This workshop has been rescheduled to 7 - 11 June 2021
Virtual mini workshop
Because of the postponement of the ‘real’ workshop we organized a virtual mini workshop to introduce LIFE to a wider audience and give some time to discuss its current status.
The virtual workshop was held on Thursday, 14 May 2020, from 4.00–6.00 pm CEST, via Zoom.
Aim and description
Exoplanet science is omnipresent on the roadmaps of all major space agencies and ground-based observatories, and continues to drive the research activities of an increasing number of scientists worldwide. One of the long-term objectives is the investigation of the atmospheric properties for a statistically significant number of terrestrial exoplanets. The key motivations are two-fold – firstly to understand the diversity of planetary bodies and how our Solar System fits into the larger context of exoplanetary systems, and secondly to identify potential biosignatures. Key steps towards achieving these objectives will be possible in the next 10–15 years with upcoming missions such as TESS, CHEOPS, JWST, PLATO, WFIRST and ARIEL.
However, none of these missions will provide the statistical data set of terrestrial exoplanets that is ultimately needed to achieve the scientific goals mentioned above. Given the precision and sensitivity requirements, a space mission seems inevitable. However, what is less clear, from a purely scientific perspective, is what the optimum design for such a mission is. For example, NASA is actively pursuing the idea of a large, single aperture UV/optical/near-infrared telescope (the HabEx and LUVOIR concepts). However, other concepts may offer advantages or supplement these concepts and require active investigation.
Therefore, in the framework of a Lorentz Center Workshop, we here aim for a comprehensive assessment of the scientific promises and the technical challenges that a space-based mid-infrared nulling interferometer, such as the LIFE mission concept (ESA Voyage2050 white paper, https://www.life-space-mission.com) for exoplanet science would represent. Our activities will build on the scientific and technical work which was undertaken on a similar ESA mission concept a decade ago, but will take advantage of the dramatic improvements in knowledge of the exoplanet population and progress in key technical areas. We believe that now is the right time to go back and have a critical look at such a mission concept – to assess its scientific yield compared to other options and to establish how it would fit into the global landscape of exoplanet science in the 2030s and beyond.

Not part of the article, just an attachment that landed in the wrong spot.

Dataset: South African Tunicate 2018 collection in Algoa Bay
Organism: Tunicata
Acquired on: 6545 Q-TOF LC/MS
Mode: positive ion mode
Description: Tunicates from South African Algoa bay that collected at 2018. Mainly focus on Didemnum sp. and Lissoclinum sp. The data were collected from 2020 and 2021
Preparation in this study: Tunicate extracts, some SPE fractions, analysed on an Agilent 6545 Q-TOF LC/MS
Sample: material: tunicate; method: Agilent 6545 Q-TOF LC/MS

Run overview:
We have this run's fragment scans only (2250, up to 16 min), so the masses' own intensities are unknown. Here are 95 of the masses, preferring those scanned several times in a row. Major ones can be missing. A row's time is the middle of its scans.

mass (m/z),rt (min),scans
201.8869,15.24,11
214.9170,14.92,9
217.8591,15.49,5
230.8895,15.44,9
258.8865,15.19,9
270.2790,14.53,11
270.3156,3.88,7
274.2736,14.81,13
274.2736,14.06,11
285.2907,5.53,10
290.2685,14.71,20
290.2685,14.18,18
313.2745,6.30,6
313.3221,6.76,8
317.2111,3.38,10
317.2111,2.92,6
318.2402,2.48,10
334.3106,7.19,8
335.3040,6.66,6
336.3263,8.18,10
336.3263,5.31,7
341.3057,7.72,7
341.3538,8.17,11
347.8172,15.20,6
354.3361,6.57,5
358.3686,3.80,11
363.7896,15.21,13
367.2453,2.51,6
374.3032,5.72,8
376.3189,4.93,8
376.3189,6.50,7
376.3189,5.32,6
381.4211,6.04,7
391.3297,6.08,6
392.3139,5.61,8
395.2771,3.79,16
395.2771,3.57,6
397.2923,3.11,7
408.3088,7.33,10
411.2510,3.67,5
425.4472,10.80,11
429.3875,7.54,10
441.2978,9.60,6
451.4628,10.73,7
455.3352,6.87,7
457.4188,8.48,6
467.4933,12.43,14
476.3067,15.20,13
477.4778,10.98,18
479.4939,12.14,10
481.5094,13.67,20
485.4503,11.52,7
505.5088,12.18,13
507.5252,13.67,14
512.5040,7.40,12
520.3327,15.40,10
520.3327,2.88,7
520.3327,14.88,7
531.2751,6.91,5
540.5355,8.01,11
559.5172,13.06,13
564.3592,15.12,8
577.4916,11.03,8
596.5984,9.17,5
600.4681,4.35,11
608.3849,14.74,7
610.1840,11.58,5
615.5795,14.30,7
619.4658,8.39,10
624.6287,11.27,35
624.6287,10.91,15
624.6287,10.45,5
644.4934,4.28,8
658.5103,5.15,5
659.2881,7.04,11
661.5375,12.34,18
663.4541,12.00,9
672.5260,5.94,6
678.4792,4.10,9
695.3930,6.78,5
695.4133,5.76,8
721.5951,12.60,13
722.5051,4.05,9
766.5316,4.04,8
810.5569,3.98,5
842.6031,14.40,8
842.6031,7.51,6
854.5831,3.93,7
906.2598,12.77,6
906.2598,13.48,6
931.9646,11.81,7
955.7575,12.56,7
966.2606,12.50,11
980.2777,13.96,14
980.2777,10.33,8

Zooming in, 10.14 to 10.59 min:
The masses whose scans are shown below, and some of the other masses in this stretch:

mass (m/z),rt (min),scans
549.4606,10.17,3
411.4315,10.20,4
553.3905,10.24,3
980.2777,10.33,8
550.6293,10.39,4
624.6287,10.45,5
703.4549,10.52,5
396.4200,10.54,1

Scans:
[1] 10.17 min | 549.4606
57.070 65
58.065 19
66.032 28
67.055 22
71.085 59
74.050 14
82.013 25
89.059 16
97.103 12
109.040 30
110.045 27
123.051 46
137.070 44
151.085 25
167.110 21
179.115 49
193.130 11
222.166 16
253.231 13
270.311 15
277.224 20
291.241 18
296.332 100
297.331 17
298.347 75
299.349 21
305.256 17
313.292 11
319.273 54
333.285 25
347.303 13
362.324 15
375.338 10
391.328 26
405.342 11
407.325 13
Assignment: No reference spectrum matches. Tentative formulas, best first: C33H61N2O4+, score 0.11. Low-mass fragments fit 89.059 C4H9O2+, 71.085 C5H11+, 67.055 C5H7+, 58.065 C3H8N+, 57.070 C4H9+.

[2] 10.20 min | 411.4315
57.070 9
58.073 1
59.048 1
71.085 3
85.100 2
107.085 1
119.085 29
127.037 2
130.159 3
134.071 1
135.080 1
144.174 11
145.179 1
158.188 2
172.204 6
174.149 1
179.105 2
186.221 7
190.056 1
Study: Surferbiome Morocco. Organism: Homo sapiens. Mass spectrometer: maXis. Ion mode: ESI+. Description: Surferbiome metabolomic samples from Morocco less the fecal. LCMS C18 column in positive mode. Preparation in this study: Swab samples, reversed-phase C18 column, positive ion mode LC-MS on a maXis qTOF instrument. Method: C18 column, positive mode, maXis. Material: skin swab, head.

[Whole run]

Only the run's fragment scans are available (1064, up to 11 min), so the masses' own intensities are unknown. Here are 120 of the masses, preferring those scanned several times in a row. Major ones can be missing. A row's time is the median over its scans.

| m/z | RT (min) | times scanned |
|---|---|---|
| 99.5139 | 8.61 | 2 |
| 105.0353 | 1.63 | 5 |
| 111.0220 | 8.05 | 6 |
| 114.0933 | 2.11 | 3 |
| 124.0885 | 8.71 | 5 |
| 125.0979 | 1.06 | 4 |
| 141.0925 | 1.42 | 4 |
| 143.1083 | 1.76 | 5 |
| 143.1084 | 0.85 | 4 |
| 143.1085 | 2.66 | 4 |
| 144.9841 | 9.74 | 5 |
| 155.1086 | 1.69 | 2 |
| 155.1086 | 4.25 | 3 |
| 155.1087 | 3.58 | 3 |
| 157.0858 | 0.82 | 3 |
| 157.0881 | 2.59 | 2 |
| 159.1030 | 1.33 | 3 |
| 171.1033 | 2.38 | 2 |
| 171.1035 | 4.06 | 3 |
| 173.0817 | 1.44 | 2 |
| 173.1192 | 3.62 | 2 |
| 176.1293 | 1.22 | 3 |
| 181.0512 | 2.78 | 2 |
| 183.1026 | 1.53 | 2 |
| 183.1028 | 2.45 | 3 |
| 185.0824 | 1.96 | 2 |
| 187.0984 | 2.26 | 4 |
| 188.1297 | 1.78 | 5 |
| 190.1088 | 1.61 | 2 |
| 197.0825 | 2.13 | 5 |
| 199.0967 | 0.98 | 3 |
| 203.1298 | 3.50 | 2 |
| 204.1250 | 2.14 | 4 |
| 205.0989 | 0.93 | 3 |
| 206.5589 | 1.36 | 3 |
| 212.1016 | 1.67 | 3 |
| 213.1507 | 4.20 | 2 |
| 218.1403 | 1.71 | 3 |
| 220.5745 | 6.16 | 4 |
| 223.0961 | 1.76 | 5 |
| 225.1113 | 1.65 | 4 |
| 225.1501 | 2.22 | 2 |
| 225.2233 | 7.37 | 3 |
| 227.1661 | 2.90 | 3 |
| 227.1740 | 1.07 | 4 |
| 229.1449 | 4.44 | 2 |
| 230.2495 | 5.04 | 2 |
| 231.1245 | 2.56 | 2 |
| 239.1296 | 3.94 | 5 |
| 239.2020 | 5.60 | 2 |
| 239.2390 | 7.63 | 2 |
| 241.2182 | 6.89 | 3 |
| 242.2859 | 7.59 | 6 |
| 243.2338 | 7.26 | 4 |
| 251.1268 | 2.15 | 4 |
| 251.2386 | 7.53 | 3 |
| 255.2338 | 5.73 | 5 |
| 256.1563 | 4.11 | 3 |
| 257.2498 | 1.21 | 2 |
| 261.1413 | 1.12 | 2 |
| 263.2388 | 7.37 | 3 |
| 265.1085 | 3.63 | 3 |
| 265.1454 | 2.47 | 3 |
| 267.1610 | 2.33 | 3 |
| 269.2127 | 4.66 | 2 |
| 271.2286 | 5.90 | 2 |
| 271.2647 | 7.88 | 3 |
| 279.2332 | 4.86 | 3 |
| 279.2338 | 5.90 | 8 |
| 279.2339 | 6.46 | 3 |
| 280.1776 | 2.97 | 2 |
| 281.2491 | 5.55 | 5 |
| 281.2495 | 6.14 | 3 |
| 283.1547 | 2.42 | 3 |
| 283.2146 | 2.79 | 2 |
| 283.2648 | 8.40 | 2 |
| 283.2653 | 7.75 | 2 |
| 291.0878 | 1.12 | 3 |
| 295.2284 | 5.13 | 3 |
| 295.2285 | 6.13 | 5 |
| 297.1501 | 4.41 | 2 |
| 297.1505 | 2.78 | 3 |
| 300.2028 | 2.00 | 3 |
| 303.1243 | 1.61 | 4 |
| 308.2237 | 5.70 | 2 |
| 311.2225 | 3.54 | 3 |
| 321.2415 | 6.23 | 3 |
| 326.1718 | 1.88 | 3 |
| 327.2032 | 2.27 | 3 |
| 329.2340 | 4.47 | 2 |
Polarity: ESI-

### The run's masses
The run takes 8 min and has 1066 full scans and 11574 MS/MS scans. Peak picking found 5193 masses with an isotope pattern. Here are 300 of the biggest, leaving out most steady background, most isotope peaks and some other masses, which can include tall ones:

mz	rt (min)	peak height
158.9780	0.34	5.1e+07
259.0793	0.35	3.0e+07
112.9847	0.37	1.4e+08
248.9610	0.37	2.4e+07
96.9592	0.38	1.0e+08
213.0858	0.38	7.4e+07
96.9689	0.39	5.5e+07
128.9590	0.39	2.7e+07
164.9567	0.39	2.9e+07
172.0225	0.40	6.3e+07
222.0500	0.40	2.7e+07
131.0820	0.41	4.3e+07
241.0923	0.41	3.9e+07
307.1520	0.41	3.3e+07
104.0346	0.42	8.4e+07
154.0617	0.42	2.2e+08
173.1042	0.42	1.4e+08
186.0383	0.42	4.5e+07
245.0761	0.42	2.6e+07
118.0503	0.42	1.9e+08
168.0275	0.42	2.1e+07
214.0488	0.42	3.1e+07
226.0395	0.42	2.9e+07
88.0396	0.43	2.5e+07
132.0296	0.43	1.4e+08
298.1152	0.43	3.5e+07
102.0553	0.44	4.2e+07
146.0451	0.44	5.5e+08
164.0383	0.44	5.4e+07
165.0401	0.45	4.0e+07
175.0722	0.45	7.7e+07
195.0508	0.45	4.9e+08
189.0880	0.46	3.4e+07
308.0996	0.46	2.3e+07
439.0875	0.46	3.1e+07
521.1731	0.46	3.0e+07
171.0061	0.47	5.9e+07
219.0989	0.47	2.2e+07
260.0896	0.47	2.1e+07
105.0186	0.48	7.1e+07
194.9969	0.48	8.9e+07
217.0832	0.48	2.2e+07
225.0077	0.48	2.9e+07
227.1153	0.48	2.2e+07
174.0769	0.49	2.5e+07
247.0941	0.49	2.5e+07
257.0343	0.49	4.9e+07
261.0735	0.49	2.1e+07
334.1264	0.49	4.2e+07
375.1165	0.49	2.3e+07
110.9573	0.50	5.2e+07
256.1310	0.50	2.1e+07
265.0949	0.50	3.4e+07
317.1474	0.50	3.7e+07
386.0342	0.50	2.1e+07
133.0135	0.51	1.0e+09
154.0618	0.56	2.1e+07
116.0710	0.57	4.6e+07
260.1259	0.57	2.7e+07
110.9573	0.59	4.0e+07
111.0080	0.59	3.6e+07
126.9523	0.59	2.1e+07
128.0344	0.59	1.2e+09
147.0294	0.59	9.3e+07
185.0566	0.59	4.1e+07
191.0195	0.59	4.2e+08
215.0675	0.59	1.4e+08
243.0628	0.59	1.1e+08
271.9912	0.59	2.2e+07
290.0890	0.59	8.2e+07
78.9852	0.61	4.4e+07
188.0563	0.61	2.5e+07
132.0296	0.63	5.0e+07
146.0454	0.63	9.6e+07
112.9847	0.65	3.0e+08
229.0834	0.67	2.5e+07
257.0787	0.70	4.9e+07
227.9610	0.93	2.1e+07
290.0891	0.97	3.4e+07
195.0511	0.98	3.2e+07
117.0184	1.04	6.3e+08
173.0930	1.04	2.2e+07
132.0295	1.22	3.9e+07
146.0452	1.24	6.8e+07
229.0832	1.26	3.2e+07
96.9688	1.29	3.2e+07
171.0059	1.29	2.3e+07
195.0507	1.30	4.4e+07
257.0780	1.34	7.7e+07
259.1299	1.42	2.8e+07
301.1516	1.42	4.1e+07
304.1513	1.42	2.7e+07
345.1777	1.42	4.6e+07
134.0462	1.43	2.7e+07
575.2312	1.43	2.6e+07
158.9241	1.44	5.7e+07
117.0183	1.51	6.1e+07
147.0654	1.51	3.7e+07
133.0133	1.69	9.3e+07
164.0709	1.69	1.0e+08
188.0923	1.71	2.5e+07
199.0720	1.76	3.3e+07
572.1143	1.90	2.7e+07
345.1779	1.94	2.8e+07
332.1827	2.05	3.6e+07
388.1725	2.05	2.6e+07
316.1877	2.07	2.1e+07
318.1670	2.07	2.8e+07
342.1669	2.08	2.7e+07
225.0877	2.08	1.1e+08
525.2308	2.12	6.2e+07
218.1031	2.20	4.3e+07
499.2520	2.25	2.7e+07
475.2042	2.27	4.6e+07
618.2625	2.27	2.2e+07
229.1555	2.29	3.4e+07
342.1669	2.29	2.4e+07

To this end, we will assemble a team of scientists with extensive and diverse expertise in (exo)planetary science, (infrared) space technology, and (infrared) interferometry to discuss the opportunities and challenges that arise from a space-based mid-infrared interferometer for exoplanet research uniquely designed to image and characterise a statistically significant ensemble of exo-Earths. The workshop goal will be a set of dedicated manuscripts that synthesize, on the one hand, well-defined scientific objectives, science requirements and the expected science return for such a mission, and, on the other hand, a summary of key technologies and a roadmap for further technology development that will enable us to take forward the concept for such a mission.
In order to facilitate the workshop goals, the largest share of the time will be allocated to work in splinter sessions. The detailed splitting of the groups will be discussed at the workshop, but will consist of the themes Science, Technology, and Strategy. To begin with, we aim to split the group in two, focused on Science and Technology, with further sub-division decided interactively in the working groups. Each day there will be a brief plenary discussion of the current progress in the working groups and a re-evaluation at the end of the day. Strategy goals will be targeted collectively during these and focused plenary sessions at the beginning and end of the workshop. Depending on progress, the groupings may change over time, with key personnel switching between splinter sessions. Volunteers for leading the groups and technical organisation for the writing efforts will be handled in advance. The splinter sessions are designed as active discussion in groups (switch between small teams working on sub-problems, ~7-9 people, and large groups discussing the current state of each theme, ~20-25 people). Theme leaders and proposals for sub-groups will be communicated before the workshop, such that the structure of the workshop is already organised during the group allocation on the first day. Applicants for the workshop will have the chance to propose additional sub-groups for the workshop during sign-up.
|Sacha Quanz: "The Science of LIFE: current status, open questions & ways to participate
|Denis Defrère: "LIFE: Measurement principle and technology requirements
Open discussion with Q&A